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The greater good

The Australian Health Promotion Association’s Paul Klarenaar tells the Senate Inquiry into Personal Choice and Community Impacts that removing responsible, careful regulation and legislation that greatly reduces our exposure to harm and improves our health would send us back to the Wild West.

Health promotion is about creating conditions that enable our whole population to be healthy and happy.

‘Personal choice and freedom’ is vital for health and happiness. But personal freedom is much more than simply doing what we want, when we want.

To have personal freedom, we need to feel safe, secure, healthy, supported and in-touch with our community.

On their website, the Liberal Democrats state that we should be free from harassment and physical harm. We agree with this.

To be truly free from harassment and physical harm, we need to be able walk down our street:

  • Without fear of being assaulted by someone who’s drunk.
  • And not be exposed to cigarette smoke.
  • We need to be free from addiction to nicotine and alcohol.
  • Free from the fear that our children will be harassed by cigarette and alcohol advertising.
  • We need to be able to walk down our street, free from the fear of being rundown by a speeding or drunk driver.
  • We need to be free from being restricted by chronic disease and obesity.

By and large Australia has achieved this level of personal freedom because we have responsible, careful regulation and legislation that greatly reduces our exposure to harm and improves our health. There is clear, independent, reliable and credible evidence to justify these regulations:

  • Alcohol licence restrictions and lock-out laws reduce the danger of being assaulted.
  • Smoke free public spaces reduce our exposure to deadly tobacco smoke.
  • Advertising restrictions and plain packaging reduce the chance of our children taking-up and becoming addicted to tobacco – something which kills two out of three regular smokers.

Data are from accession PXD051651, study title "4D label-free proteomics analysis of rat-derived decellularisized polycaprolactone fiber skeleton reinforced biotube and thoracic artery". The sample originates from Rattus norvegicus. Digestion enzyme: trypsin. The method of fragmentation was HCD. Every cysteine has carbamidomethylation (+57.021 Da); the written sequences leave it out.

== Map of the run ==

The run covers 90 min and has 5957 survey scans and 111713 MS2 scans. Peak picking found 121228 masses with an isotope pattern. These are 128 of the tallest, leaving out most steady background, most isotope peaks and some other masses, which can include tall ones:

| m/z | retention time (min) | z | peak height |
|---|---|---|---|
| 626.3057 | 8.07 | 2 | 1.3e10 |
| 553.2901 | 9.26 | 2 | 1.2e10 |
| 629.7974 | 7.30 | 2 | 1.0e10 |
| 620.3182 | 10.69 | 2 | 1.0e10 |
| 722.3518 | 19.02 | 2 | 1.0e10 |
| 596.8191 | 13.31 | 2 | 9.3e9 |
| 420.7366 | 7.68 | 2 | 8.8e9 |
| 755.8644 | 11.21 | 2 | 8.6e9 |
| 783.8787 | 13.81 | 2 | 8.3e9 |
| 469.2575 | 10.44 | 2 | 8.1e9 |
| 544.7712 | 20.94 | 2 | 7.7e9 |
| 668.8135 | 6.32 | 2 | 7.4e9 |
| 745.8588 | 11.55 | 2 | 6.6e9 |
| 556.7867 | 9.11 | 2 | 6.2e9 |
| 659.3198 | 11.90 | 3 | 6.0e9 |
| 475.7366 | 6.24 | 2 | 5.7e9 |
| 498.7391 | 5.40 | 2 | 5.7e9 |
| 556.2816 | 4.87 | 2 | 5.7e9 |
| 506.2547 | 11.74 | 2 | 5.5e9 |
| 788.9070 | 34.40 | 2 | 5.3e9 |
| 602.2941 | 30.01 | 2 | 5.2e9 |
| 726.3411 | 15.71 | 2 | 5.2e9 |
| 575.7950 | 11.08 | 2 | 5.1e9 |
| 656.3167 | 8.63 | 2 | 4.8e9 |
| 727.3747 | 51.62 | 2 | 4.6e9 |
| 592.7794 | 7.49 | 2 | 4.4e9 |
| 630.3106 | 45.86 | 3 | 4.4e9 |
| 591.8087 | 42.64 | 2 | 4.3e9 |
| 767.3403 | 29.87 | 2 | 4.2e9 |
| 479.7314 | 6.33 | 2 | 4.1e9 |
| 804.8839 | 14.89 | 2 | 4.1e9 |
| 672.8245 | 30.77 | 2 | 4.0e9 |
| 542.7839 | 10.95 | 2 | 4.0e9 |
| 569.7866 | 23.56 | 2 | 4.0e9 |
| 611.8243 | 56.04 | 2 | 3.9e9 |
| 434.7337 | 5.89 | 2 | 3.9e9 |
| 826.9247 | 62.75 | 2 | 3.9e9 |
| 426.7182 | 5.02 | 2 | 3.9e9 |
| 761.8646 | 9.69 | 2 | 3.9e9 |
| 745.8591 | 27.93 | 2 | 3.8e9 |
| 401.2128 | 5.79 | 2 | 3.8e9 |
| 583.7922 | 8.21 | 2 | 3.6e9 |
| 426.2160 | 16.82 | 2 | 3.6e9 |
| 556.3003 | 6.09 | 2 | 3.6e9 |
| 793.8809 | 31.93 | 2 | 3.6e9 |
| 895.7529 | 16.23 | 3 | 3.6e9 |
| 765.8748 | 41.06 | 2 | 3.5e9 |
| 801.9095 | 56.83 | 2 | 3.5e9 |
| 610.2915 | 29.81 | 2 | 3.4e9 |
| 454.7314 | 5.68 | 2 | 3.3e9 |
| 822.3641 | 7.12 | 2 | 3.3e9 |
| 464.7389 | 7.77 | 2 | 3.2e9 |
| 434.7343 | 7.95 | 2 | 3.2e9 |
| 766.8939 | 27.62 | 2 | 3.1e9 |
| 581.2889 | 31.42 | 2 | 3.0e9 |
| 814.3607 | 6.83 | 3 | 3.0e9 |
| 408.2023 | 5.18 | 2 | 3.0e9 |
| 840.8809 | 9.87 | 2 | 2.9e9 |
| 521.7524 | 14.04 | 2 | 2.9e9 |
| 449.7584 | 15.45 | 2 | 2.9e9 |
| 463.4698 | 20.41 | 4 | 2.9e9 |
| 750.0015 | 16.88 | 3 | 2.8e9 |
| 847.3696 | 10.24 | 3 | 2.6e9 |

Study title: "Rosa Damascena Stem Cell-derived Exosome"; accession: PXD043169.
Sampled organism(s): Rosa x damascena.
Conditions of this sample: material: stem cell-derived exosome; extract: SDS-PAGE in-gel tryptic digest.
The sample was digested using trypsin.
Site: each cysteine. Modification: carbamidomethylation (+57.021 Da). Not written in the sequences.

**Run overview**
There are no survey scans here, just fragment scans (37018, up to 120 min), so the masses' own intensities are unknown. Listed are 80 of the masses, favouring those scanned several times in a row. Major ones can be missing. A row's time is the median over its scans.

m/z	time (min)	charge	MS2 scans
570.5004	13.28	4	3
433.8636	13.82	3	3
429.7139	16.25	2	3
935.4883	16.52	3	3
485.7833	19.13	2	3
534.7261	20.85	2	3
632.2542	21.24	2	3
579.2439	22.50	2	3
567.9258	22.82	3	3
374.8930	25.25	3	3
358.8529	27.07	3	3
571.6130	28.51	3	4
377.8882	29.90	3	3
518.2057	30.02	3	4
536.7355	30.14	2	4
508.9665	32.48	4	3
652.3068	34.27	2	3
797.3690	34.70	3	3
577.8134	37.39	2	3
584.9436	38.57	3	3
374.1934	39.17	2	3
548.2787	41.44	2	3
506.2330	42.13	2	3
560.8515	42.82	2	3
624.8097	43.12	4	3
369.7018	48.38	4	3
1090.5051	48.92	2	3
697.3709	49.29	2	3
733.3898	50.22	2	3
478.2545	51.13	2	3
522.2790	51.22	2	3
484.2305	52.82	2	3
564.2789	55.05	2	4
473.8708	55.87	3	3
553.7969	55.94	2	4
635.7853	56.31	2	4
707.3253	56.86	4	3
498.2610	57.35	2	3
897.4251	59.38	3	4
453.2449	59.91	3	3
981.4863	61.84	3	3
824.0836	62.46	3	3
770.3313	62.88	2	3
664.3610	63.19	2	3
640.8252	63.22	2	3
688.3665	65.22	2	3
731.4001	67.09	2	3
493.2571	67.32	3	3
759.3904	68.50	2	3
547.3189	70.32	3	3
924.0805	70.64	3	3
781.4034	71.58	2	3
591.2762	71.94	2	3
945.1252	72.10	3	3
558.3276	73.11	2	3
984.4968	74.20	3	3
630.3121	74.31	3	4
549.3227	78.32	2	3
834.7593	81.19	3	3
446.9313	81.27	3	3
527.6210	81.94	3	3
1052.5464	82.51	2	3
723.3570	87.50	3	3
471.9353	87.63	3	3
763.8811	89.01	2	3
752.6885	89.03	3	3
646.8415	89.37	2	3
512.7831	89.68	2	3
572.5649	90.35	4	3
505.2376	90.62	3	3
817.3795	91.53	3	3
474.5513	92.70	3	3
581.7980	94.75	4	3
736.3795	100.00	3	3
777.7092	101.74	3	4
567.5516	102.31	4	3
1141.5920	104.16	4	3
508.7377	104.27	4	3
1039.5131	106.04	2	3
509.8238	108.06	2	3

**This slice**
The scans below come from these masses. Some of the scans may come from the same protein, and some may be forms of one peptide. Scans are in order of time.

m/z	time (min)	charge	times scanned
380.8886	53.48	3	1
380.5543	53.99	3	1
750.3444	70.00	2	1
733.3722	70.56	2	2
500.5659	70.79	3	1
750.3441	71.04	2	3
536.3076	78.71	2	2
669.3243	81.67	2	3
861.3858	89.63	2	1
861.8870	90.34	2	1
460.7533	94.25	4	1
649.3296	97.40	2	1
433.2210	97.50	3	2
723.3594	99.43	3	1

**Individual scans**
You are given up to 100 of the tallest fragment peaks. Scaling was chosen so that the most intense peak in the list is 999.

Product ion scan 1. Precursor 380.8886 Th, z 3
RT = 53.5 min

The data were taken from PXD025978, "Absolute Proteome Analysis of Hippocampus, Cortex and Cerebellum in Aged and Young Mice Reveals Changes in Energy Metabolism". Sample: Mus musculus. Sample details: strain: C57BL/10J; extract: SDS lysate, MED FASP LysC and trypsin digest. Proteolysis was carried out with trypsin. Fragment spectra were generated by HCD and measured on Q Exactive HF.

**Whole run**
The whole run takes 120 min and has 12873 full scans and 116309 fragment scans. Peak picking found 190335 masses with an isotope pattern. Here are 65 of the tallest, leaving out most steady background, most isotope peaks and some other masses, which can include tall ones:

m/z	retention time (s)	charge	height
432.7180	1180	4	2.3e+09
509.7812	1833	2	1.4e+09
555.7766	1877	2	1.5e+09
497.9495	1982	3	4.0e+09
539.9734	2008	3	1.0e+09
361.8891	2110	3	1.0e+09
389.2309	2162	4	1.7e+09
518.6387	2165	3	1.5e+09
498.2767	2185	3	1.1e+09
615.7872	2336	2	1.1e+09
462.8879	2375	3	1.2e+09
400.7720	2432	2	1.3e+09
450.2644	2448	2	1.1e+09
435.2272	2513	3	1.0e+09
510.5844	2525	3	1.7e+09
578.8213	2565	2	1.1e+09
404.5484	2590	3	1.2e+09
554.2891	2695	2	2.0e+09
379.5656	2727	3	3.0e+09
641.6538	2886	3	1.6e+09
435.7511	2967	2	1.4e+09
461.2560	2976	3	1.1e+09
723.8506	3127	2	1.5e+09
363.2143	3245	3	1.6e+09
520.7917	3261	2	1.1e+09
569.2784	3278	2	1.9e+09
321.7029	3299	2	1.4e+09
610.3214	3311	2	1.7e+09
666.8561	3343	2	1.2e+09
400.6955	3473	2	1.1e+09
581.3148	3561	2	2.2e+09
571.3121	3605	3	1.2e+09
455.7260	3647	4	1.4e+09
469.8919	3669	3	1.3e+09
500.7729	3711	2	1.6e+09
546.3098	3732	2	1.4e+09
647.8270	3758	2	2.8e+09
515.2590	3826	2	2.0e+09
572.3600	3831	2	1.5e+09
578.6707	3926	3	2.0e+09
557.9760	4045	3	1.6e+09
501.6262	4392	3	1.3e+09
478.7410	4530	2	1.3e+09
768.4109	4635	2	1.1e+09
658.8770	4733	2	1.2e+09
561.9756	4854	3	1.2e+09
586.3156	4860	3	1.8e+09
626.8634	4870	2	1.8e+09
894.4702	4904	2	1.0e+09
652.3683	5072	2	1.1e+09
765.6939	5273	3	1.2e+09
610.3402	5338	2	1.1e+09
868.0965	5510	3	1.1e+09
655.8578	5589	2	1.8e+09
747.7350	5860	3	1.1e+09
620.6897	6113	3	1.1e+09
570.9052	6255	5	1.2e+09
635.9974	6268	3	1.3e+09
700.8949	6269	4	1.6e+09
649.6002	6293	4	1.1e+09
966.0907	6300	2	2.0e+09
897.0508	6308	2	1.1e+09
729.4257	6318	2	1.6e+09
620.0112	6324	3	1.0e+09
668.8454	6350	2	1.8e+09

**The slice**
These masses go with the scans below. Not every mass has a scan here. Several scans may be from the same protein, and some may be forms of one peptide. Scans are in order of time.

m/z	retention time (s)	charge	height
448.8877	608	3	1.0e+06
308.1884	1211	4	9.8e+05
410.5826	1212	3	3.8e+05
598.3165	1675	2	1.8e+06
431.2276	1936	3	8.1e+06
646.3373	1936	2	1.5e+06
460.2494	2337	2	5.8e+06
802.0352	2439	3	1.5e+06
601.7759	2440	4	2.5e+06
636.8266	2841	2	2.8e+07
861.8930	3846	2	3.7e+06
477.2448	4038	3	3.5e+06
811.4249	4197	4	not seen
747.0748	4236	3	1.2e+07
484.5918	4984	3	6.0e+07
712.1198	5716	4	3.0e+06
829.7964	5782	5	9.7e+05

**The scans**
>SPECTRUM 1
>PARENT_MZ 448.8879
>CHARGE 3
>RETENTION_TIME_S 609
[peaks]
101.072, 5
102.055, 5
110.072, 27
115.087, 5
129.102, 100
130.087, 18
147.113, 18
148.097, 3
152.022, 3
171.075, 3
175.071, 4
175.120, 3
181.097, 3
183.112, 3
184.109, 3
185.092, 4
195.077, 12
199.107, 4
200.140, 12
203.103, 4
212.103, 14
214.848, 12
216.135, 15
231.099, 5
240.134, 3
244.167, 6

• Speed limits, seat belts and random breath testing make our streets infinitely safer.
  • The implementation of mandatory food labelling, salt limits and junk food advertising restrictions would lead to a significant reduction in obesity and chronic disease.

These regulations might restrict our choice and be inconvenient from time to time, but we accept them as a society because we know they are for the greater good. These are the actions of an advanced, compassionate society that cares for our most vulnerable, such as the young, the old, the disabled, the poor, the mentally ill and our indigenous population.

From a population health perspective, these regulations are the most cost-effective way to save tens of thousands of Australian lives every year. To remove these regulations would greatly increase our exposure to harassment and physical harm, and send us back to the wild west, where it’s everyone for themselves and no-one feels safe and free.

Paul Klarenaar

Paul Klarenaar

Paul Klarenaar is an AHPA National Board Member with special responsibilities for advocacy projects, professionalisation and business model planning. Paul is currently the Director of Health Promotion for Northern Sydney Local Health District (NSW Health). He also holds positions on the NSW Office of Preventive Health Advisory Board and the NSW Healthy Urban Planning Expert Advisory Group. His population health research has been published internationally and he has led the emerging NSW Health focus on active transport and healthy built environments through innovative programs such as GoActive2Work and UrbanPlanning4Health (UP4Health).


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